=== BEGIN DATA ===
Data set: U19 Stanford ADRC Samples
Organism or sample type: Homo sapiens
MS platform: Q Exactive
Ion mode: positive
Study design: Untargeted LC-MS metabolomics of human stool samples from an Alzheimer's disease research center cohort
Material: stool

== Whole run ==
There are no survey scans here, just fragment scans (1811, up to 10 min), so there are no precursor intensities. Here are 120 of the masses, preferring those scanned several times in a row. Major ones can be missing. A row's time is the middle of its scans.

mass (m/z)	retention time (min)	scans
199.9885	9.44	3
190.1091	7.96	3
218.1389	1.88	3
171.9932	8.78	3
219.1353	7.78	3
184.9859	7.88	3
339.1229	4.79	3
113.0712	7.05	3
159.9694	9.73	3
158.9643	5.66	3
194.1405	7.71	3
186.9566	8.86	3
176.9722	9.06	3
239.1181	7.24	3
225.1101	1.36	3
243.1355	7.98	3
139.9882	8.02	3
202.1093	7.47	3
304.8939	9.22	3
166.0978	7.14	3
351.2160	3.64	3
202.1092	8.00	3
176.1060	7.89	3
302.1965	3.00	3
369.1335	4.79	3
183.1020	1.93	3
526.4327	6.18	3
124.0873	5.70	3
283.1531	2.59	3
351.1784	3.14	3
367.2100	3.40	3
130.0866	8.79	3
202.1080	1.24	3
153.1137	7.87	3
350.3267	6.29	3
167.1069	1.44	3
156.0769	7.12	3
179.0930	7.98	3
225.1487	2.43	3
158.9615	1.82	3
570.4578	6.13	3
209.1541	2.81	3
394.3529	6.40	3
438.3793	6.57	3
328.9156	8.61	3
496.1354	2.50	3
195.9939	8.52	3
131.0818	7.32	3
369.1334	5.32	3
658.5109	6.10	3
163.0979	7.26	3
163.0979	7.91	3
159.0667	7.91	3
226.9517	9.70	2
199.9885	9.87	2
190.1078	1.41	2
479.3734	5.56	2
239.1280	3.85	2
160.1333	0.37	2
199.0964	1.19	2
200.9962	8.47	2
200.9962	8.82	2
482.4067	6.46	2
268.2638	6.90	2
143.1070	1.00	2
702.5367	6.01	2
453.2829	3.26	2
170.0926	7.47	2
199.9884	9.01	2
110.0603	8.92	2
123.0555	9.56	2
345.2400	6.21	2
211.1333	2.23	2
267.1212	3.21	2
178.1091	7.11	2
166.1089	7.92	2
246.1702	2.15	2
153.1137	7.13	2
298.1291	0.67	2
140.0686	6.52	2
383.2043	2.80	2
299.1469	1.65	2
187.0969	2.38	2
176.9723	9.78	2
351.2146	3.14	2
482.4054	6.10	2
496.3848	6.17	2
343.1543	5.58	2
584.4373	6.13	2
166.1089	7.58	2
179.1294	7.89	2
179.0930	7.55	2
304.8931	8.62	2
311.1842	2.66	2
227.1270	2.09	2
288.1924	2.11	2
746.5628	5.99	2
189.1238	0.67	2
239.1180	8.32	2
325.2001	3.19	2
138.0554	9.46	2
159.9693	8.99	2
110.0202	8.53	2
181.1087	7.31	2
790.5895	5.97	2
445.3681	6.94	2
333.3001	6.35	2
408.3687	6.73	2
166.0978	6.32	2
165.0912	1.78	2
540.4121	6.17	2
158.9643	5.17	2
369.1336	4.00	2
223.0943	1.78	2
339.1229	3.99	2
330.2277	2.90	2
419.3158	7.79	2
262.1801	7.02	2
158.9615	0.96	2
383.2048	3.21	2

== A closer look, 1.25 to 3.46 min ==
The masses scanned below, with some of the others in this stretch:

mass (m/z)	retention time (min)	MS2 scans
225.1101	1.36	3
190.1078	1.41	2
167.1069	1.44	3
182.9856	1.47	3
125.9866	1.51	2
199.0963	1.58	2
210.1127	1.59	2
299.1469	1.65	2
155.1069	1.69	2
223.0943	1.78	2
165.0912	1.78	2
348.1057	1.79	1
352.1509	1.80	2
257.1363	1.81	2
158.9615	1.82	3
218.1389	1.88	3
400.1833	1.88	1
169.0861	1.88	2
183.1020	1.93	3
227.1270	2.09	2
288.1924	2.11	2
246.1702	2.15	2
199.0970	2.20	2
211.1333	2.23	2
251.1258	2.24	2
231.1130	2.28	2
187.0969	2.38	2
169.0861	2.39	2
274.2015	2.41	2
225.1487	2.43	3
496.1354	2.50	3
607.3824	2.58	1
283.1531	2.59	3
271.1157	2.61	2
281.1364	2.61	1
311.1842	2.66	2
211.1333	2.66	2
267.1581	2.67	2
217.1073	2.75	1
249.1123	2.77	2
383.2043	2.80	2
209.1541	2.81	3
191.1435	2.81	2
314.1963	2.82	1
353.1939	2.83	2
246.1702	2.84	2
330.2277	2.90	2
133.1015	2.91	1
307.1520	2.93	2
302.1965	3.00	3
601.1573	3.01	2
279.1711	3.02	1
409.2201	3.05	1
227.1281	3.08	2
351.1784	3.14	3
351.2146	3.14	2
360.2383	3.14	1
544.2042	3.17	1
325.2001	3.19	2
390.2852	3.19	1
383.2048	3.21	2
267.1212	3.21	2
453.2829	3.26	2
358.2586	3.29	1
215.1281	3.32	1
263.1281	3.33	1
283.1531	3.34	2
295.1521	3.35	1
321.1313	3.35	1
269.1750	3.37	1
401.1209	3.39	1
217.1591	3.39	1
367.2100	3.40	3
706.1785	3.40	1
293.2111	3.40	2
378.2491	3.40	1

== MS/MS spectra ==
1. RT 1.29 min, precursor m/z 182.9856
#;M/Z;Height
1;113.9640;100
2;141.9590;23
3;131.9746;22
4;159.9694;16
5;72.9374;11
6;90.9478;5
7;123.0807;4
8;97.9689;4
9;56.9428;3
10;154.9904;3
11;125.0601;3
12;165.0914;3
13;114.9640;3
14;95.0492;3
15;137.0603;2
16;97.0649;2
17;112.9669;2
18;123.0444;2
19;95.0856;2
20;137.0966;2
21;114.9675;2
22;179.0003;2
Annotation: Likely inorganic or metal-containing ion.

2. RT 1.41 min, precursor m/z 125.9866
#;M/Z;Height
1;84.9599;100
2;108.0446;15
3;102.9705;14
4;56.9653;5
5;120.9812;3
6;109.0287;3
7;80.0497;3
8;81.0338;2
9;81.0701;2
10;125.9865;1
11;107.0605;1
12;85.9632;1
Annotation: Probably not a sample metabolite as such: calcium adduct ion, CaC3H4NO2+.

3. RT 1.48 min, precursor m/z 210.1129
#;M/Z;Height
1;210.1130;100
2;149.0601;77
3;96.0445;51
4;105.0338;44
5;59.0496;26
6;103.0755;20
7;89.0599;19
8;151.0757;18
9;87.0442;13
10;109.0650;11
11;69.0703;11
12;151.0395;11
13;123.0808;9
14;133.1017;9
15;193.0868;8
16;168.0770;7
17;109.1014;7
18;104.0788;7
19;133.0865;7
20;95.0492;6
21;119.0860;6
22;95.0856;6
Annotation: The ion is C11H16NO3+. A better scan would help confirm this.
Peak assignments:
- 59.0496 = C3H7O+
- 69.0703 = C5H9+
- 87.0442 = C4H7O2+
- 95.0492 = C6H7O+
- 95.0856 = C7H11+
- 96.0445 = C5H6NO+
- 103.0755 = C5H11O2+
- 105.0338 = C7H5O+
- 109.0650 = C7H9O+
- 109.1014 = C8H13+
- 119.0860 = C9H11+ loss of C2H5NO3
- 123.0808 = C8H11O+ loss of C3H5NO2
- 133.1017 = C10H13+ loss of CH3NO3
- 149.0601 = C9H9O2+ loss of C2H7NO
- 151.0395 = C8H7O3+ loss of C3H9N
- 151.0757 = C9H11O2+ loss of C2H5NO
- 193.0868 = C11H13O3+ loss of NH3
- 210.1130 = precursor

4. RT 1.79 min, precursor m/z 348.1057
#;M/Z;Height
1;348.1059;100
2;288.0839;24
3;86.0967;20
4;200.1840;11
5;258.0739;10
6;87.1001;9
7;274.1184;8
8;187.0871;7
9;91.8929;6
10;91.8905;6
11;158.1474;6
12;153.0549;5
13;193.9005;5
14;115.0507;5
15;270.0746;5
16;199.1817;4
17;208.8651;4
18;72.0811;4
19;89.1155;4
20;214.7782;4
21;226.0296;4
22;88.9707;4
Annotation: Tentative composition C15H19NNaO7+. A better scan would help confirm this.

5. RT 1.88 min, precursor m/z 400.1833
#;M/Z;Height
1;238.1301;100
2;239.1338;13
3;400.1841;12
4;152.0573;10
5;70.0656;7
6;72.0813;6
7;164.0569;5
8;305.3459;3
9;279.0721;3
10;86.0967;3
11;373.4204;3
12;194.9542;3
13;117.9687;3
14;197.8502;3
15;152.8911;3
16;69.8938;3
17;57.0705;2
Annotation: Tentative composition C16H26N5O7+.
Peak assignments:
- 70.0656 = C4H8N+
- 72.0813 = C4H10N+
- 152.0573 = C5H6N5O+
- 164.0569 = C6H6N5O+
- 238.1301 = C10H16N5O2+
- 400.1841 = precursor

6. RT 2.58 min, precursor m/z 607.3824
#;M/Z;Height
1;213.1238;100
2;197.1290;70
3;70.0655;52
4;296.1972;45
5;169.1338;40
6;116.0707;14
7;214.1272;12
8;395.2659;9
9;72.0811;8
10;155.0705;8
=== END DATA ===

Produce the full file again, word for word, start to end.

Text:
Data set: U19 Stanford ADRC Samples
Organism or sample type: Homo sapiens
MS platform: Q Exactive
Ion mode: positive
Study design: Untargeted LC-MS metabolomics of human stool samples from an Alzheimer's disease research center cohort
Material: stool

== Whole run ==
There are no survey scans here, just fragment scans (1811, up to 10 min), so there are no precursor intensities. Here are 120 of the masses, preferring those scanned several times in a row. Major ones can be missing. A row's time is the middle of its scans.

mass (m/z)	retention time (min)	scans
199.9885	9.44	3
190.1091	7.96	3
218.1389	1.88	3
171.9932	8.78	3
219.1353	7.78	3
184.9859	7.88	3
339.1229	4.79	3
113.0712	7.05	3
159.9694	9.73	3
158.9643	5.66	3
194.1405	7.71	3
186.9566	8.86	3
176.9722	9.06	3
239.1181	7.24	3
225.1101	1.36	3
243.1355	7.98	3
139.9882	8.02	3
202.1093	7.47	3
304.8939	9.22	3
166.0978	7.14	3
351.2160	3.64	3
202.1092	8.00	3
176.1060	7.89	3
302.1965	3.00	3
369.1335	4.79	3
183.1020	1.93	3
526.4327	6.18	3
124.0873	5.70	3
283.1531	2.59	3
351.1784	3.14	3
367.2100	3.40	3
130.0866	8.79	3
202.1080	1.24	3
153.1137	7.87	3
350.3267	6.29	3
167.1069	1.44	3
156.0769	7.12	3
179.0930	7.98	3
225.1487	2.43	3
158.9615	1.82	3
570.4578	6.13	3
209.1541	2.81	3
394.3529	6.40	3
438.3793	6.57	3
328.9156	8.61	3
496.1354	2.50	3
195.9939	8.52	3
131.0818	7.32	3
369.1334	5.32	3
658.5109	6.10	3
163.0979	7.26	3
163.0979	7.91	3
159.0667	7.91	3
226.9517	9.70	2
199.9885	9.87	2
190.1078	1.41	2
479.3734	5.56	2
239.1280	3.85	2
160.1333	0.37	2
199.0964	1.19	2
200.9962	8.47	2
200.9962	8.82	2
482.4067	6.46	2
268.2638	6.90	2
143.1070	1.00	2
702.5367	6.01	2
453.2829	3.26	2
170.0926	7.47	2
199.9884	9.01	2
110.0603	8.92	2
123.0555	9.56	2
345.2400	6.21	2
211.1333	2.23	2
267.1212	3.21	2
178.1091	7.11	2
166.1089	7.92	2
246.1702	2.15	2
153.1137	7.13	2
298.1291	0.67	2
140.0686	6.52	2
383.2043	2.80	2
299.1469	1.65	2
187.0969	2.38	2
176.9723	9.78	2
351.2146	3.14	2
482.4054	6.10	2
496.3848	6.17	2
343.1543	5.58	2
584.4373	6.13	2
166.1089	7.58	2
179.1294	7.89	2
179.0930	7.55	2
304.8931	8.62	2
311.1842	2.66	2
227.1270	2.09	2
288.1924	2.11	2
746.5628	5.99	2
189.1238	0.67	2
239.1180	8.32	2
325.2001	3.19	2
138.0554	9.46	2
159.9693	8.99	2
110.0202	8.53	2
181.1087	7.31	2
790.5895	5.97	2
445.3681	6.94	2
333.3001	6.35	2
408.3687	6.73	2
166.0978	6.32	2
165.0912	1.78	2
540.4121	6.17	2
158.9643	5.17	2
369.1336	4.00	2
223.0943	1.78	2
339.1229	3.99	2
330.2277	2.90	2
419.3158	7.79	2
262.1801	7.02	2
158.9615	0.96	2
383.2048	3.21	2

== A closer look, 1.25 to 3.46 min ==
The masses scanned below, with some of the others in this stretch:

mass (m/z)	retention time (min)	MS2 scans
225.1101	1.36	3
190.1078	1.41	2
167.1069	1.44	3
182.9856	1.47	3
125.9866	1.51	2
199.0963	1.58	2
210.1127	1.59	2
299.1469	1.65	2
155.1069	1.69	2
223.0943	1.78	2
165.0912	1.78	2
348.1057	1.79	1
352.1509	1.80	2
257.1363	1.81	2
158.9615	1.82	3
218.1389	1.88	3
400.1833	1.88	1
169.0861	1.88	2
183.1020	1.93	3
227.1270	2.09	2
288.1924	2.11	2
246.1702	2.15	2
199.0970	2.20	2
211.1333	2.23	2
251.1258	2.24	2
231.1130	2.28	2
187.0969	2.38	2
169.0861	2.39	2
274.2015	2.41	2
225.1487	2.43	3
496.1354	2.50	3
607.3824	2.58	1
283.1531	2.59	3
271.1157	2.61	2
281.1364	2.61	1
311.1842	2.66	2
211.1333	2.66	2
267.1581	2.67	2
217.1073	2.75	1
249.1123	2.77	2
383.2043	2.80	2
209.1541	2.81	3
191.1435	2.81	2
314.1963	2.82	1
353.1939	2.83	2
246.1702	2.84	2
330.2277	2.90	2
133.1015	2.91	1
307.1520	2.93	2
302.1965	3.00	3
601.1573	3.01	2
279.1711	3.02	1
409.2201	3.05	1
227.1281	3.08	2
351.1784	3.14	3
351.2146	3.14	2
360.2383	3.14	1
544.2042	3.17	1
325.2001	3.19	2
390.2852	3.19	1
383.2048	3.21	2
267.1212	3.21	2
453.2829	3.26	2
358.2586	3.29	1
215.1281	3.32	1
263.1281	3.33	1
283.1531	3.34	2
295.1521	3.35	1
321.1313	3.35	1
269.1750	3.37	1
401.1209	3.39	1
217.1591	3.39	1
367.2100	3.40	3
706.1785	3.40	1
293.2111	3.40	2
378.2491	3.40	1

== MS/MS spectra ==
1. RT 1.29 min, precursor m/z 182.9856
#;M/Z;Height
1;113.9640;100
2;141.9590;23
3;131.9746;22
4;159.9694;16
5;72.9374;11
6;90.9478;5
7;123.0807;4
8;97.9689;4
9;56.9428;3
10;154.9904;3
11;125.0601;3
12;165.0914;3
13;114.9640;3
14;95.0492;3
15;137.0603;2
16;97.0649;2
17;112.9669;2
18;123.0444;2
19;95.0856;2
20;137.0966;2
21;114.9675;2
22;179.0003;2
Annotation: Likely inorganic or metal-containing ion.

2. RT 1.41 min, precursor m/z 125.9866
#;M/Z;Height
1;84.9599;100
2;108.0446;15
3;102.9705;14
4;56.9653;5
5;120.9812;3
6;109.0287;3
7;80.0497;3
8;81.0338;2
9;81.0701;2
10;125.9865;1
11;107.0605;1
12;85.9632;1
Annotation: Probably not a sample metabolite as such: calcium adduct ion, CaC3H4NO2+.

3. RT 1.48 min, precursor m/z 210.1129
#;M/Z;Height
1;210.1130;100
2;149.0601;77
3;96.0445;51
4;105.0338;44
5;59.0496;26
6;103.0755;20
7;89.0599;19
8;151.0757;18
9;87.0442;13
10;109.0650;11
11;69.0703;11
12;151.0395;11
13;123.0808;9
14;133.1017;9
15;193.0868;8
16;168.0770;7
17;109.1014;7
18;104.0788;7
19;133.0865;7
20;95.0492;6
21;119.0860;6
22;95.0856;6
Annotation: The ion is C11H16NO3+. A better scan would help confirm this.
Peak assignments:
- 59.0496 = C3H7O+
- 69.0703 = C5H9+
- 87.0442 = C4H7O2+
- 95.0492 = C6H7O+
- 95.0856 = C7H11+
- 96.0445 = C5H6NO+
- 103.0755 = C5H11O2+
- 105.0338 = C7H5O+
- 109.0650 = C7H9O+
- 109.1014 = C8H13+
- 119.0860 = C9H11+ loss of C2H5NO3
- 123.0808 = C8H11O+ loss of C3H5NO2
- 133.1017 = C10H13+ loss of CH3NO3
- 149.0601 = C9H9O2+ loss of C2H7NO
- 151.0395 = C8H7O3+ loss of C3H9N
- 151.0757 = C9H11O2+ loss of C2H5NO
- 193.0868 = C11H13O3+ loss of NH3
- 210.1130 = precursor

4. RT 1.79 min, precursor m/z 348.1057
#;M/Z;Height
1;348.1059;100
2;288.0839;24
3;86.0967;20
4;200.1840;11
5;258.0739;10
6;87.1001;9
7;274.1184;8
8;187.0871;7
9;91.8929;6
10;91.8905;6
11;158.1474;6
12;153.0549;5
13;193.9005;5
14;115.0507;5
15;270.0746;5
16;199.1817;4
17;208.8651;4
18;72.0811;4
19;89.1155;4
20;214.7782;4
21;226.0296;4
22;88.9707;4
Annotation: Tentative composition C15H19NNaO7+. A better scan would help confirm this.

5. RT 1.88 min, precursor m/z 400.1833
#;M/Z;Height
1;238.1301;100
2;239.1338;13
3;400.1841;12
4;152.0573;10
5;70.0656;7
6;72.0813;6
7;164.0569;5
8;305.3459;3
9;279.0721;3
10;86.0967;3
11;373.4204;3
12;194.9542;3
13;117.9687;3
14;197.8502;3
15;152.8911;3
16;69.8938;3
17;57.0705;2
Annotation: Tentative composition C16H26N5O7+.
Peak assignments:
- 70.0656 = C4H8N+
- 72.0813 = C4H10N+
- 152.0573 = C5H6N5O+
- 164.0569 = C6H6N5O+
- 238.1301 = C10H16N5O2+
- 400.1841 = precursor

6. RT 2.58 min, precursor m/z 607.3824
#;M/Z;Height
1;213.1238;100
2;197.1290;70
3;70.0655;52
4;296.1972;45
5;169.1338;40
6;116.0707;14
7;214.1272;12
8;395.2659;9
9;72.0811;8
10;155.0705;8